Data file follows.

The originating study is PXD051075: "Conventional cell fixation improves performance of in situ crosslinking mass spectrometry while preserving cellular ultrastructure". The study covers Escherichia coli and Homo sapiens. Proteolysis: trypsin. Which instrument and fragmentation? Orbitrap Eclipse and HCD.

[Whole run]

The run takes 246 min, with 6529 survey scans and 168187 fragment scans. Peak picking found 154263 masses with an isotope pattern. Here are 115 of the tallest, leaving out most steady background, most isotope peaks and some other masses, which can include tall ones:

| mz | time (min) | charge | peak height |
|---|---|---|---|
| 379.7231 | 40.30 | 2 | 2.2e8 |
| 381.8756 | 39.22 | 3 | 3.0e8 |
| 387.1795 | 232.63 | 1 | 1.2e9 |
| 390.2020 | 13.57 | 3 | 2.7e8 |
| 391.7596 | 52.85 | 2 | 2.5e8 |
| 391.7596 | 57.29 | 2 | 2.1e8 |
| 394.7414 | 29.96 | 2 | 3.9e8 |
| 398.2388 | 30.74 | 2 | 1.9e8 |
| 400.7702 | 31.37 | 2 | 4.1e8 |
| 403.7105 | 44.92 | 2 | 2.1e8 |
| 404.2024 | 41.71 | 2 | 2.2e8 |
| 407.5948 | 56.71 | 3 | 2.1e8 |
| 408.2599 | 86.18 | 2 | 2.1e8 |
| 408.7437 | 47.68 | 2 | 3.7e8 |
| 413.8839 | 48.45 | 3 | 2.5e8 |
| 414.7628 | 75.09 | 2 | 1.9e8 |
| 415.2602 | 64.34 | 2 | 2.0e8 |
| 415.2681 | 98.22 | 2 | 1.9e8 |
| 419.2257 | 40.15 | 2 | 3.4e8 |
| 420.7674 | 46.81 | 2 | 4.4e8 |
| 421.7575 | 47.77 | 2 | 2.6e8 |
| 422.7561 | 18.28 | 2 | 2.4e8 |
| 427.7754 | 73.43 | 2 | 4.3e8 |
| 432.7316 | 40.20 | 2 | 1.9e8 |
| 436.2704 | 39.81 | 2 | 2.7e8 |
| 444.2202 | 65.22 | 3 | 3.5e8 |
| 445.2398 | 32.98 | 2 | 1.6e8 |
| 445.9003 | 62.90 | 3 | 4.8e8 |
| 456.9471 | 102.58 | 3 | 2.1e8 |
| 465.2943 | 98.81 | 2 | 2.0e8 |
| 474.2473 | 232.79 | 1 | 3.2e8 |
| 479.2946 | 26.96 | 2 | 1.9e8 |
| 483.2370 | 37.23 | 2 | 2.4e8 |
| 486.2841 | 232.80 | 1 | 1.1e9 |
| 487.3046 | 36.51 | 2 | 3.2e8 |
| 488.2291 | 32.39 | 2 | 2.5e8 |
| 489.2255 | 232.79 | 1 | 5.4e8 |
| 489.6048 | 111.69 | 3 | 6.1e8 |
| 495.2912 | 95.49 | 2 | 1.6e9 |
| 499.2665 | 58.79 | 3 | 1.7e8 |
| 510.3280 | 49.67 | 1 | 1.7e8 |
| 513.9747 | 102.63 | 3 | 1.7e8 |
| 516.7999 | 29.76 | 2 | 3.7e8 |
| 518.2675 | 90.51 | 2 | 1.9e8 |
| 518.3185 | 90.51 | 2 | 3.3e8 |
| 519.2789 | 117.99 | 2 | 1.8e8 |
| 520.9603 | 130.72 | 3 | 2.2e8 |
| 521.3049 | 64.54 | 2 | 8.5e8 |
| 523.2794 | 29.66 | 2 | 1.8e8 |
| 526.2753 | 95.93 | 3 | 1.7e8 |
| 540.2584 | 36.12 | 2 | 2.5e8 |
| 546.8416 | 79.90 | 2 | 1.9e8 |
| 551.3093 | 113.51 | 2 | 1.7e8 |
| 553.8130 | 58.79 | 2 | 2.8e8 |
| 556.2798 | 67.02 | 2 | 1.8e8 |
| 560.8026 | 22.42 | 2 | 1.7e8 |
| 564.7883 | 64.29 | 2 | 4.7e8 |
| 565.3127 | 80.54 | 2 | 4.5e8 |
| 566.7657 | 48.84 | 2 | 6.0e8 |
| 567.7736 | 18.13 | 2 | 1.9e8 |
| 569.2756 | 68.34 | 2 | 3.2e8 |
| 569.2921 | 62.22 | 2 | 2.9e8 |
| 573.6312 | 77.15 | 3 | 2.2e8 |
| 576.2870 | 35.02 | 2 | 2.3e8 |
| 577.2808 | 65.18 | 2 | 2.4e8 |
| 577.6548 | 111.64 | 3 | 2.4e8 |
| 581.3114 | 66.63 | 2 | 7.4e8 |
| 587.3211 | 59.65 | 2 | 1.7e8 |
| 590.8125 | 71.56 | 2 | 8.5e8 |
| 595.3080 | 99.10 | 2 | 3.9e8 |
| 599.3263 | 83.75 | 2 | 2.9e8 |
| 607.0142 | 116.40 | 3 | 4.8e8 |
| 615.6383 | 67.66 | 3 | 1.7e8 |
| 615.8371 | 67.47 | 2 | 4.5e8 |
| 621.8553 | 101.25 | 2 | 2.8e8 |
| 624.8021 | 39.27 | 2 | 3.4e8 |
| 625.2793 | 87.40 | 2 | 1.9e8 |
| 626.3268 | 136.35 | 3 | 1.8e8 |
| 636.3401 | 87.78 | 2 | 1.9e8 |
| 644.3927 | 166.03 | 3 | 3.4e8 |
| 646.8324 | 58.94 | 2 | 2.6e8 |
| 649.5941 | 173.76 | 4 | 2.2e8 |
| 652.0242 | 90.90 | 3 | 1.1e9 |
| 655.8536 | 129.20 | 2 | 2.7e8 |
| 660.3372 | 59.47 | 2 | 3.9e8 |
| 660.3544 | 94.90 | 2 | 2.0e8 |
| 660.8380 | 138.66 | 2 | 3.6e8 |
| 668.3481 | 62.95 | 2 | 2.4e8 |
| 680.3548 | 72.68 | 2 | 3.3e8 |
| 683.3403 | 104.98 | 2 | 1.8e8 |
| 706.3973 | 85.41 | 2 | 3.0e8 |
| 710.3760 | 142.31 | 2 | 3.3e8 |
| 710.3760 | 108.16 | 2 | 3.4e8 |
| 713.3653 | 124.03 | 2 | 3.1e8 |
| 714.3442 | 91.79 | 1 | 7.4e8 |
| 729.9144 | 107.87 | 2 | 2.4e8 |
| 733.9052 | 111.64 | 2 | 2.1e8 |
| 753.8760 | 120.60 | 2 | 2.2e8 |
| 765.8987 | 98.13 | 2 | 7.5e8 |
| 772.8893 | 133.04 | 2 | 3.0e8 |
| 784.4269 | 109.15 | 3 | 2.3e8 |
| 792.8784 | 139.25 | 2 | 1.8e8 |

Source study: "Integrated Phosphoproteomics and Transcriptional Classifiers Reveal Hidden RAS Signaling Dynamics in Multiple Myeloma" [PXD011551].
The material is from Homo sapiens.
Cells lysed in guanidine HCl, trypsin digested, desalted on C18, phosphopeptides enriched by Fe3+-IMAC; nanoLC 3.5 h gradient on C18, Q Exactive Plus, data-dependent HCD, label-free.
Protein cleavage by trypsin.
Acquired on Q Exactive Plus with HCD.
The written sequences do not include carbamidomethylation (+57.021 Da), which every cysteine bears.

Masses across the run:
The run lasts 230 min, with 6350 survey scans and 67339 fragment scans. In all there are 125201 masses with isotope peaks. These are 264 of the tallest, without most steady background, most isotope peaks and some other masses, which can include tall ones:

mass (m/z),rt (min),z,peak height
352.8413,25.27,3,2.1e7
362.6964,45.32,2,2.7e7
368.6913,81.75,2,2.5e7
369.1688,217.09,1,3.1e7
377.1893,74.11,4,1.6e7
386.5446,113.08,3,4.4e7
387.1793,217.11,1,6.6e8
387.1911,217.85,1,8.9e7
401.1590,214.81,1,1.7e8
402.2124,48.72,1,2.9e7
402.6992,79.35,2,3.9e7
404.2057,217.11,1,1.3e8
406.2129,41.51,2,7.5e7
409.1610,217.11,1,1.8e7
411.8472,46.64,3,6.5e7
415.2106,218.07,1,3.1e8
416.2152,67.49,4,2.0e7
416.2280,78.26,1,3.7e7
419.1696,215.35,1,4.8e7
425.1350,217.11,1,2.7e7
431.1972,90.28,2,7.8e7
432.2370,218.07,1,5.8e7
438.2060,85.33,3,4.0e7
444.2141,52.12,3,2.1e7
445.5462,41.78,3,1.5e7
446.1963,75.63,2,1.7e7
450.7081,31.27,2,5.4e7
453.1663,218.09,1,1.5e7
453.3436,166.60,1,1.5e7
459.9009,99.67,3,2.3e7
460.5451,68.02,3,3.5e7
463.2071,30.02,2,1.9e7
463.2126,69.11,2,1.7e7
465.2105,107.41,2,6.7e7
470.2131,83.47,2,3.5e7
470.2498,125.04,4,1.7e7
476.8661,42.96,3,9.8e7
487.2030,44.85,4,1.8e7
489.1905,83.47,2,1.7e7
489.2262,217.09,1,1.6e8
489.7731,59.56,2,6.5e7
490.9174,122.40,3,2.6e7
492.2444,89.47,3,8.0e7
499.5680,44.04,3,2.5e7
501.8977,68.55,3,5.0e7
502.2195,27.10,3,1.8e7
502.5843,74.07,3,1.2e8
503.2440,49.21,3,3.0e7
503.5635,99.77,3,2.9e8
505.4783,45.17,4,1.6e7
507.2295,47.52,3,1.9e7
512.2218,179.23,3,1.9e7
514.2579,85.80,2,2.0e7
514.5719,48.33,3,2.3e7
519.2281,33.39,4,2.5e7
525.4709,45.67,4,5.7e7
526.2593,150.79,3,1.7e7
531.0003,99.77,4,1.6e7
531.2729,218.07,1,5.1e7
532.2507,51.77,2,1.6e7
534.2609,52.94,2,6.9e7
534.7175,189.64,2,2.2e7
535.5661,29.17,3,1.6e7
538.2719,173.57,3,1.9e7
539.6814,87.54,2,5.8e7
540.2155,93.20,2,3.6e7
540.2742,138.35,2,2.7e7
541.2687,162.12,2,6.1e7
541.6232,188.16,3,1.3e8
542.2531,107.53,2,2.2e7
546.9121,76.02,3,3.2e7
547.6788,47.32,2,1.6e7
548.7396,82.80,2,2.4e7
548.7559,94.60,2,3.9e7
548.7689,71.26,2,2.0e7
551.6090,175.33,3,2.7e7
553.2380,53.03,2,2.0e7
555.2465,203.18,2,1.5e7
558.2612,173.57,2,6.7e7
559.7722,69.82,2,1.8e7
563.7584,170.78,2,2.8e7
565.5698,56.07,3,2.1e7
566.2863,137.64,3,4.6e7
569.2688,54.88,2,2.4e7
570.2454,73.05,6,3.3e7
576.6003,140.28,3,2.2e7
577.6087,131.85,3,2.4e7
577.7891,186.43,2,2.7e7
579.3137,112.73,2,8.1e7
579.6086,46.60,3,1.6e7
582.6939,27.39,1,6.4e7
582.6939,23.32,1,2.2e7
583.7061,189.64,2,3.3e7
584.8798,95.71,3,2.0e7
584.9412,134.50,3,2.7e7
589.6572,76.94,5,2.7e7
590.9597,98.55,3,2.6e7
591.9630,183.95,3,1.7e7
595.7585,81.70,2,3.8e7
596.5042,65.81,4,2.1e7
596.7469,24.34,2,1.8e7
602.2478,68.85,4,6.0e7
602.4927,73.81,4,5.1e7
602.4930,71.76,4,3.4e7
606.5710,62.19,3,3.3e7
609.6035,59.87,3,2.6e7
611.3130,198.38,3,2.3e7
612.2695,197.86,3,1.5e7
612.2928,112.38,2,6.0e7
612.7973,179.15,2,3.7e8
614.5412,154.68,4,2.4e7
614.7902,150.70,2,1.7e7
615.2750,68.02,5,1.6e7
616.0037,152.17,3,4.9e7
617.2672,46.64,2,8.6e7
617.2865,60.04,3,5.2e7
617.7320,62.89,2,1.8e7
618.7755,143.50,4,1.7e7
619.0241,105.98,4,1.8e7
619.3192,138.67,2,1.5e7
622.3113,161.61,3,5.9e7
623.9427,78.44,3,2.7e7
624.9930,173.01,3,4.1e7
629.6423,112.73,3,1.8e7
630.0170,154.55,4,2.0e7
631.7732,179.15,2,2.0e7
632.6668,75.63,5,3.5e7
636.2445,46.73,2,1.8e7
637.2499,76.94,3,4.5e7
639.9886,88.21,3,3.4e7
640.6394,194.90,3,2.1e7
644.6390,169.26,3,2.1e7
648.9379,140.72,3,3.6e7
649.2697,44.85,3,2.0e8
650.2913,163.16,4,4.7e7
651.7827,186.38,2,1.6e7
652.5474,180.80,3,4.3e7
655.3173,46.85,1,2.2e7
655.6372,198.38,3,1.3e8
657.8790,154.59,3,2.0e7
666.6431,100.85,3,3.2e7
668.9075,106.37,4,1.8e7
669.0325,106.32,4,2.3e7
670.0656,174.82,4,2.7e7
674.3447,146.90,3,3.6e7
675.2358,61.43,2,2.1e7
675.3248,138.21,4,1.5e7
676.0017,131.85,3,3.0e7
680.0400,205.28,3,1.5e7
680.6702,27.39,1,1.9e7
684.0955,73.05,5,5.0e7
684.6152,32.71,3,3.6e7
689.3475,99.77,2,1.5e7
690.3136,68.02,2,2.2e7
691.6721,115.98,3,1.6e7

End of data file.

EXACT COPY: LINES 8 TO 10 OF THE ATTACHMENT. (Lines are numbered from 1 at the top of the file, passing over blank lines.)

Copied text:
| 387.1795 | 232.63 | 1 | 1.2e9 |
| 390.2020 | 13.57 | 3 | 2.7e8 |
| 391.7596 | 52.85 | 2 | 2.5e8 |